Strong-field interactions in atoms and nanosystems: advances in fundamental science and technological capabilities of ultrafast sources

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dc.contributor.author Summers, Adam M.
dc.date.accessioned 2019-02-04T14:52:08Z
dc.date.available 2019-02-04T14:52:08Z
dc.date.issued 2019-05-01
dc.identifier.uri http://hdl.handle.net/2097/39413
dc.description.abstract Modern laser sources can produce bursts of light that surpass even the fastest molecular vibrations. With durations this short even moderate pulse energies generate peak powers exceeding the average power output of the entire globe. When focused, this can result in an ultrafast electric field greater than the Coulomb potential that binds electrons to nuclei. This strong electric field strips electrons away from atoms in a process known as strong-field ionization. The first experimental realization of photoionization with intense laser pulses occurred only a few years after the invention of the laser. Yet, despite decades of intensive investigation, open questions remain. At the same time, the knowledge gained has led to the creation of multiple exciting fields such as attoscience, femtochemistry, and ultrafast nano-photonics. In this thesis I present my work to advance the fundamental understanding of intense, ultrafast light-matter interactions as well as efforts to expand the technological capabilities of ultrafast light sources and measurement techniques. This includes the photoionization process of atoms and nanoparticles subject to intense, mid-infrared laser fields. The resulting photoelectron emission is measured, with high precision, in a velocity map imaging spectrometer. Other parts of this thesis detail my work on the generation and characterization of non-Gaussian optical pulses. Femtosecond Bessel beams are used to drive and study high harmonic generation with the ultimate goal of creating a compact, high-flux XUV source. Further studies include few-cycle pulses and the carrier-envelope phase, specifically methods of locking and tagging the carrier-envelope phase. A single-shot, all optical tagging method is developed and directly compared to the standard tagging method, the carrier-envelope phase meter. Finally, both experimental and computational studies are presented investigating the ultrafast thermal response cycle of nanowires undergoing femtosecond heating. en_US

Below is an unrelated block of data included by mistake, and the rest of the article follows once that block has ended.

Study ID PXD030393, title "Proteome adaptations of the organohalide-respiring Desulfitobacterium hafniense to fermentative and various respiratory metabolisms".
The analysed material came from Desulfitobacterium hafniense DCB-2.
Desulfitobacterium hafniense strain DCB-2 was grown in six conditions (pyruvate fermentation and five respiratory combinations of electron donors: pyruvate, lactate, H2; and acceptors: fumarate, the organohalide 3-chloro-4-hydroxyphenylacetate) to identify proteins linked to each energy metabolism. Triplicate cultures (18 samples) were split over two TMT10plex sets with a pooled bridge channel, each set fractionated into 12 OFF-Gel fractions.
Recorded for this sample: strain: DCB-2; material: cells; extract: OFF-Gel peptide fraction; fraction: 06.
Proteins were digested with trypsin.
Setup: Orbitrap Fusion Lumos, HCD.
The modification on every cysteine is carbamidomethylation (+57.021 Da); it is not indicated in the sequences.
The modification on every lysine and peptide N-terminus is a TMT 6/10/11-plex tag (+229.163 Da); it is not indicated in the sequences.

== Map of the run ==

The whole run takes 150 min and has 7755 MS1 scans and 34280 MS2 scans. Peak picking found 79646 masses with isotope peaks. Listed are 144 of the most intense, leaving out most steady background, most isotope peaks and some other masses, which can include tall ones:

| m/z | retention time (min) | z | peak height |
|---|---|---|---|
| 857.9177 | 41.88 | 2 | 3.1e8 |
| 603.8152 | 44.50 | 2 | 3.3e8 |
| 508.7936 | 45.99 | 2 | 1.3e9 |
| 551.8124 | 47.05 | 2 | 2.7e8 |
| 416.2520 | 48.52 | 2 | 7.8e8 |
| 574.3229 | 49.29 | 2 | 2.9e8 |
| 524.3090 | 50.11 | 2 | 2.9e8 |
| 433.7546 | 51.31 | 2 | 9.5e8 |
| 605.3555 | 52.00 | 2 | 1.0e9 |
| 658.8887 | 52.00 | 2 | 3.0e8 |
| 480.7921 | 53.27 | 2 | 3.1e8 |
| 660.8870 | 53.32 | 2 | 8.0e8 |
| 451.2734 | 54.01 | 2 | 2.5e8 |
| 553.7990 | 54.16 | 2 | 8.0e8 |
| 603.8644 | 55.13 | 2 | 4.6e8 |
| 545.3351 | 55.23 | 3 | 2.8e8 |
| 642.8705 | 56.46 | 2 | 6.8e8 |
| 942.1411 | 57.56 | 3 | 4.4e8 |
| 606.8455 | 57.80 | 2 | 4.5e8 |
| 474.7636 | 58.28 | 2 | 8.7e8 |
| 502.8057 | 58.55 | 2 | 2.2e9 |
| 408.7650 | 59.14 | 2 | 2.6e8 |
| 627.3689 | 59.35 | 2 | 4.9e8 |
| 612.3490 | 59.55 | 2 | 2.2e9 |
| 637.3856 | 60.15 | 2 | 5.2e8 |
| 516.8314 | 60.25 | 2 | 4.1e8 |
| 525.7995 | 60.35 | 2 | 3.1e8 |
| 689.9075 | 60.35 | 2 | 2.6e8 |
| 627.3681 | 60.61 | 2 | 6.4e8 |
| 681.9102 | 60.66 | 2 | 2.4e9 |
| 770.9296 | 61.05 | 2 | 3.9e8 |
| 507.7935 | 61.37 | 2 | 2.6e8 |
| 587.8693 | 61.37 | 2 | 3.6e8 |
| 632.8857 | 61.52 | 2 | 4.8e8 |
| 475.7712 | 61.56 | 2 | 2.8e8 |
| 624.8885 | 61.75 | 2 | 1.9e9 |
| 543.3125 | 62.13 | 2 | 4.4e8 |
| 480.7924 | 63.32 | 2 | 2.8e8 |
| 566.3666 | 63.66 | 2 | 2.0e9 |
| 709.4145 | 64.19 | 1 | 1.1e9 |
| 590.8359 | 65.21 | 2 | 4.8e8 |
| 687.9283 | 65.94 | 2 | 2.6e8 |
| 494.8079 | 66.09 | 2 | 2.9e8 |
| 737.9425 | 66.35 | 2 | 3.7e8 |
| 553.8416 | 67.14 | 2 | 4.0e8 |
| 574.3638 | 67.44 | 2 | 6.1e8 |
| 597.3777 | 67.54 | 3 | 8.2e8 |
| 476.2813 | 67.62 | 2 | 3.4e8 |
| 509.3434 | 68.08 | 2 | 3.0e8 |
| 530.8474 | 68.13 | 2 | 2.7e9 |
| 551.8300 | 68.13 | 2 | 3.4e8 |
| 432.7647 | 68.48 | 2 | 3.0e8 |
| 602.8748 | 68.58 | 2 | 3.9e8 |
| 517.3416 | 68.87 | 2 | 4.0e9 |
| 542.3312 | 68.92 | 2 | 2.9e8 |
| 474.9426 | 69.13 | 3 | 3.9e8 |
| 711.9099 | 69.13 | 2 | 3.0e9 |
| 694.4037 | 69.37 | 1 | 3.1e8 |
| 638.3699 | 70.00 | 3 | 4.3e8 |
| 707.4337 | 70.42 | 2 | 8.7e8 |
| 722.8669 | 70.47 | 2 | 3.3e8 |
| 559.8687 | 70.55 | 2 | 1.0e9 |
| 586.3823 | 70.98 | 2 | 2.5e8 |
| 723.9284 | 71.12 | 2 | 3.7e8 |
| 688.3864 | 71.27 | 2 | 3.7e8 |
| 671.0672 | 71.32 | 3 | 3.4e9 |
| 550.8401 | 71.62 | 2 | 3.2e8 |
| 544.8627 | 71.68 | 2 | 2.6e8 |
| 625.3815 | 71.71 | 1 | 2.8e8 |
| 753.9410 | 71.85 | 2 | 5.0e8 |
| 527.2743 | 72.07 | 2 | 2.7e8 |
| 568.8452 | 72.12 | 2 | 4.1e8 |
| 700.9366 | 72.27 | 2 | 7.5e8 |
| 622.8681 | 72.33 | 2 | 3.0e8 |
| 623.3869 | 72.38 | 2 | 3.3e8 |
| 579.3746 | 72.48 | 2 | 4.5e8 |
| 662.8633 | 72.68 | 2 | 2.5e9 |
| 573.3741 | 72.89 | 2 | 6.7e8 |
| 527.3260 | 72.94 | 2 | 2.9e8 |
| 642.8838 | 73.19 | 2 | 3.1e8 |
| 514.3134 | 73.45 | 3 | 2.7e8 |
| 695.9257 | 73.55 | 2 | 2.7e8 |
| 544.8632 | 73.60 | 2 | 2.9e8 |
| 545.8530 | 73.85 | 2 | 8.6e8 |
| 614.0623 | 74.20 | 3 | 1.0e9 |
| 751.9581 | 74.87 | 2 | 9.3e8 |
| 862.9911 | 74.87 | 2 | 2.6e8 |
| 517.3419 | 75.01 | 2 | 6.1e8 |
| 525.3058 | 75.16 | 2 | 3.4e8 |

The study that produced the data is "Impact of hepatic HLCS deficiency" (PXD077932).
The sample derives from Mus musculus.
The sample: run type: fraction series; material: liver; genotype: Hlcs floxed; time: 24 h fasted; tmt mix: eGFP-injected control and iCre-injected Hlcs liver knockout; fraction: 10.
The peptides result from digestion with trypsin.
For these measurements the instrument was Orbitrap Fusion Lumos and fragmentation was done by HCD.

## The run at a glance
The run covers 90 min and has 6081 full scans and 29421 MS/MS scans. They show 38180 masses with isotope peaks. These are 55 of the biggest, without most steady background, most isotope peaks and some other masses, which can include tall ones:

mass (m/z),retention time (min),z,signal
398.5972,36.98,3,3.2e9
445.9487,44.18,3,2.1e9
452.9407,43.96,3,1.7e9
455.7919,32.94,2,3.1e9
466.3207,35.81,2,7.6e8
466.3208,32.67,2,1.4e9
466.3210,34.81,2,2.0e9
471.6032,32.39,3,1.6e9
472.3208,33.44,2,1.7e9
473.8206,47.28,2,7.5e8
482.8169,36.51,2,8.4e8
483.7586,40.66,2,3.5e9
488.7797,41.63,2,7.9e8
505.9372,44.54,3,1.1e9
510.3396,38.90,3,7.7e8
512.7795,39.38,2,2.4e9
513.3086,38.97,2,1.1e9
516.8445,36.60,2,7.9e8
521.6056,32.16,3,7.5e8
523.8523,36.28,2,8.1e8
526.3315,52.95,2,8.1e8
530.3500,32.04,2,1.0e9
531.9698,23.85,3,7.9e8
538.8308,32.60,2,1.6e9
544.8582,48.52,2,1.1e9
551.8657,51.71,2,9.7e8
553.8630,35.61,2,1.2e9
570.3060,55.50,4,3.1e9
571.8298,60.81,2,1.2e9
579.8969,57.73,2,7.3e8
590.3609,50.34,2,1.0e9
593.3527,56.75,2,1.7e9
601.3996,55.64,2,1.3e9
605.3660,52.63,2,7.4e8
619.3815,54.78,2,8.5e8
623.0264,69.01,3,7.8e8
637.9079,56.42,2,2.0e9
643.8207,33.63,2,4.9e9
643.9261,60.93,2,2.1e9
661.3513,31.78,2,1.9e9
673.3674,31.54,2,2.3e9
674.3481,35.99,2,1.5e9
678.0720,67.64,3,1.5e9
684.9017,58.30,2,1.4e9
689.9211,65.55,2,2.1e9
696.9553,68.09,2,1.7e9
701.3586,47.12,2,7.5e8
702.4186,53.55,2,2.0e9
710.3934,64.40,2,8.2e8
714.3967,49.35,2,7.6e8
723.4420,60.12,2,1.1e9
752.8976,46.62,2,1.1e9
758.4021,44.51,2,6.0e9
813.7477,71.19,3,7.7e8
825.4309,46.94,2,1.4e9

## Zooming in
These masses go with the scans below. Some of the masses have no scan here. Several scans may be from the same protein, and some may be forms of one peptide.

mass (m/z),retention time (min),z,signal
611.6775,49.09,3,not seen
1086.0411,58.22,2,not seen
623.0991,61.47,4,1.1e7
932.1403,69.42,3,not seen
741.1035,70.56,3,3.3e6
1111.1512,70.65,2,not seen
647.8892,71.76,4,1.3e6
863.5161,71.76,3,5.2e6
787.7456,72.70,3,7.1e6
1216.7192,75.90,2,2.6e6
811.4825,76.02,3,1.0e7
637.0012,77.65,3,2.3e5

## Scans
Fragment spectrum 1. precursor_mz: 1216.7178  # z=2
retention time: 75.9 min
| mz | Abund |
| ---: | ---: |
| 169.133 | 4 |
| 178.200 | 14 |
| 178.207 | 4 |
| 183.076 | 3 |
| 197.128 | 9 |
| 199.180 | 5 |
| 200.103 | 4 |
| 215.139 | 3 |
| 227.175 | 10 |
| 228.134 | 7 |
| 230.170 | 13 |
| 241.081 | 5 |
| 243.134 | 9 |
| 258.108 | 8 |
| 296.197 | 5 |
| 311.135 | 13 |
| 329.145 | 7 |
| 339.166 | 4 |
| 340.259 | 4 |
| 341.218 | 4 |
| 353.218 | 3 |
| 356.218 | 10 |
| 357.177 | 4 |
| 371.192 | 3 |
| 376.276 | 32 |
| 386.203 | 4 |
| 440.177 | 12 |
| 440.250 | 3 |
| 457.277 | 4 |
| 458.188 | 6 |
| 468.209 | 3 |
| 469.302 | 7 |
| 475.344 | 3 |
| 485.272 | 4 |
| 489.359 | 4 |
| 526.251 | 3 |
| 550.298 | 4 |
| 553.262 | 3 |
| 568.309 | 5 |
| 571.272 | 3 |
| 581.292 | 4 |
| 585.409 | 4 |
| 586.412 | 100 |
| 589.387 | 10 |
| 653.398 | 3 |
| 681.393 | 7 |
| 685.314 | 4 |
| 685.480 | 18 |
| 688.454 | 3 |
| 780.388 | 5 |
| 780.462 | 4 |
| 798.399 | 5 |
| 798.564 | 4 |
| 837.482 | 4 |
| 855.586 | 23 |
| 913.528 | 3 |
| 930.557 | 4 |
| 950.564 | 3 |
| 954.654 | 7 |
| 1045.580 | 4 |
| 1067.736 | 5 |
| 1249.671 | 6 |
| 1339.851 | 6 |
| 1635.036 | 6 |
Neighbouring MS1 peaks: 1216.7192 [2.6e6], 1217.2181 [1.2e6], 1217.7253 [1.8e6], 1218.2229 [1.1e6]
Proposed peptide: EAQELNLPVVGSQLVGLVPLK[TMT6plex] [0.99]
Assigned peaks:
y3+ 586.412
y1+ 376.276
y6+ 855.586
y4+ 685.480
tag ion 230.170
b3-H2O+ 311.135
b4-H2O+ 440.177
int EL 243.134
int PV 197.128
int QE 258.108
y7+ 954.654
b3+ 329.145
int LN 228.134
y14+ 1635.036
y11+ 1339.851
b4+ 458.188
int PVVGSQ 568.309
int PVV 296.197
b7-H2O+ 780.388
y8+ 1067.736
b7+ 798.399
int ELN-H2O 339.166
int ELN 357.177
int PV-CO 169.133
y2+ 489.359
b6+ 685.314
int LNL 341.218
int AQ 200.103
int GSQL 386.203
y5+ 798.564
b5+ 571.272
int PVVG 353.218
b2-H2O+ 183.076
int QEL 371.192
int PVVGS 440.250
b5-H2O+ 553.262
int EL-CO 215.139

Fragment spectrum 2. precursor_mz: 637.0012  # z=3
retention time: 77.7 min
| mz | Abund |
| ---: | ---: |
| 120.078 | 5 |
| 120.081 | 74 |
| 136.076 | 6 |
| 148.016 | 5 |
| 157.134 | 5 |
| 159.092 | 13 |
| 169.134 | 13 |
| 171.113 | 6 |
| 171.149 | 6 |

dc.language.iso en_US en_US
dc.subject Physics en_US
dc.subject Atomic Molecular and Optical Physics en_US
dc.subject Ultrafast Optics en_US
dc.subject Strong-Field Physics en_US
dc.subject Nanophotonics en_US
dc.subject Lasers en_US
dc.title Strong-field interactions in atoms and nanosystems: advances in fundamental science and technological capabilities of ultrafast sources en_US
dc.type Dissertation en_US
dc.description.degree Doctor of Philosophy en_US
dc.description.level Doctoral en_US
dc.description.department Department of Physics en_US
dc.description.advisor Daniel Rolles en_US
dc.date.published 2019 en_US
dc.date.graduationmonth May en_US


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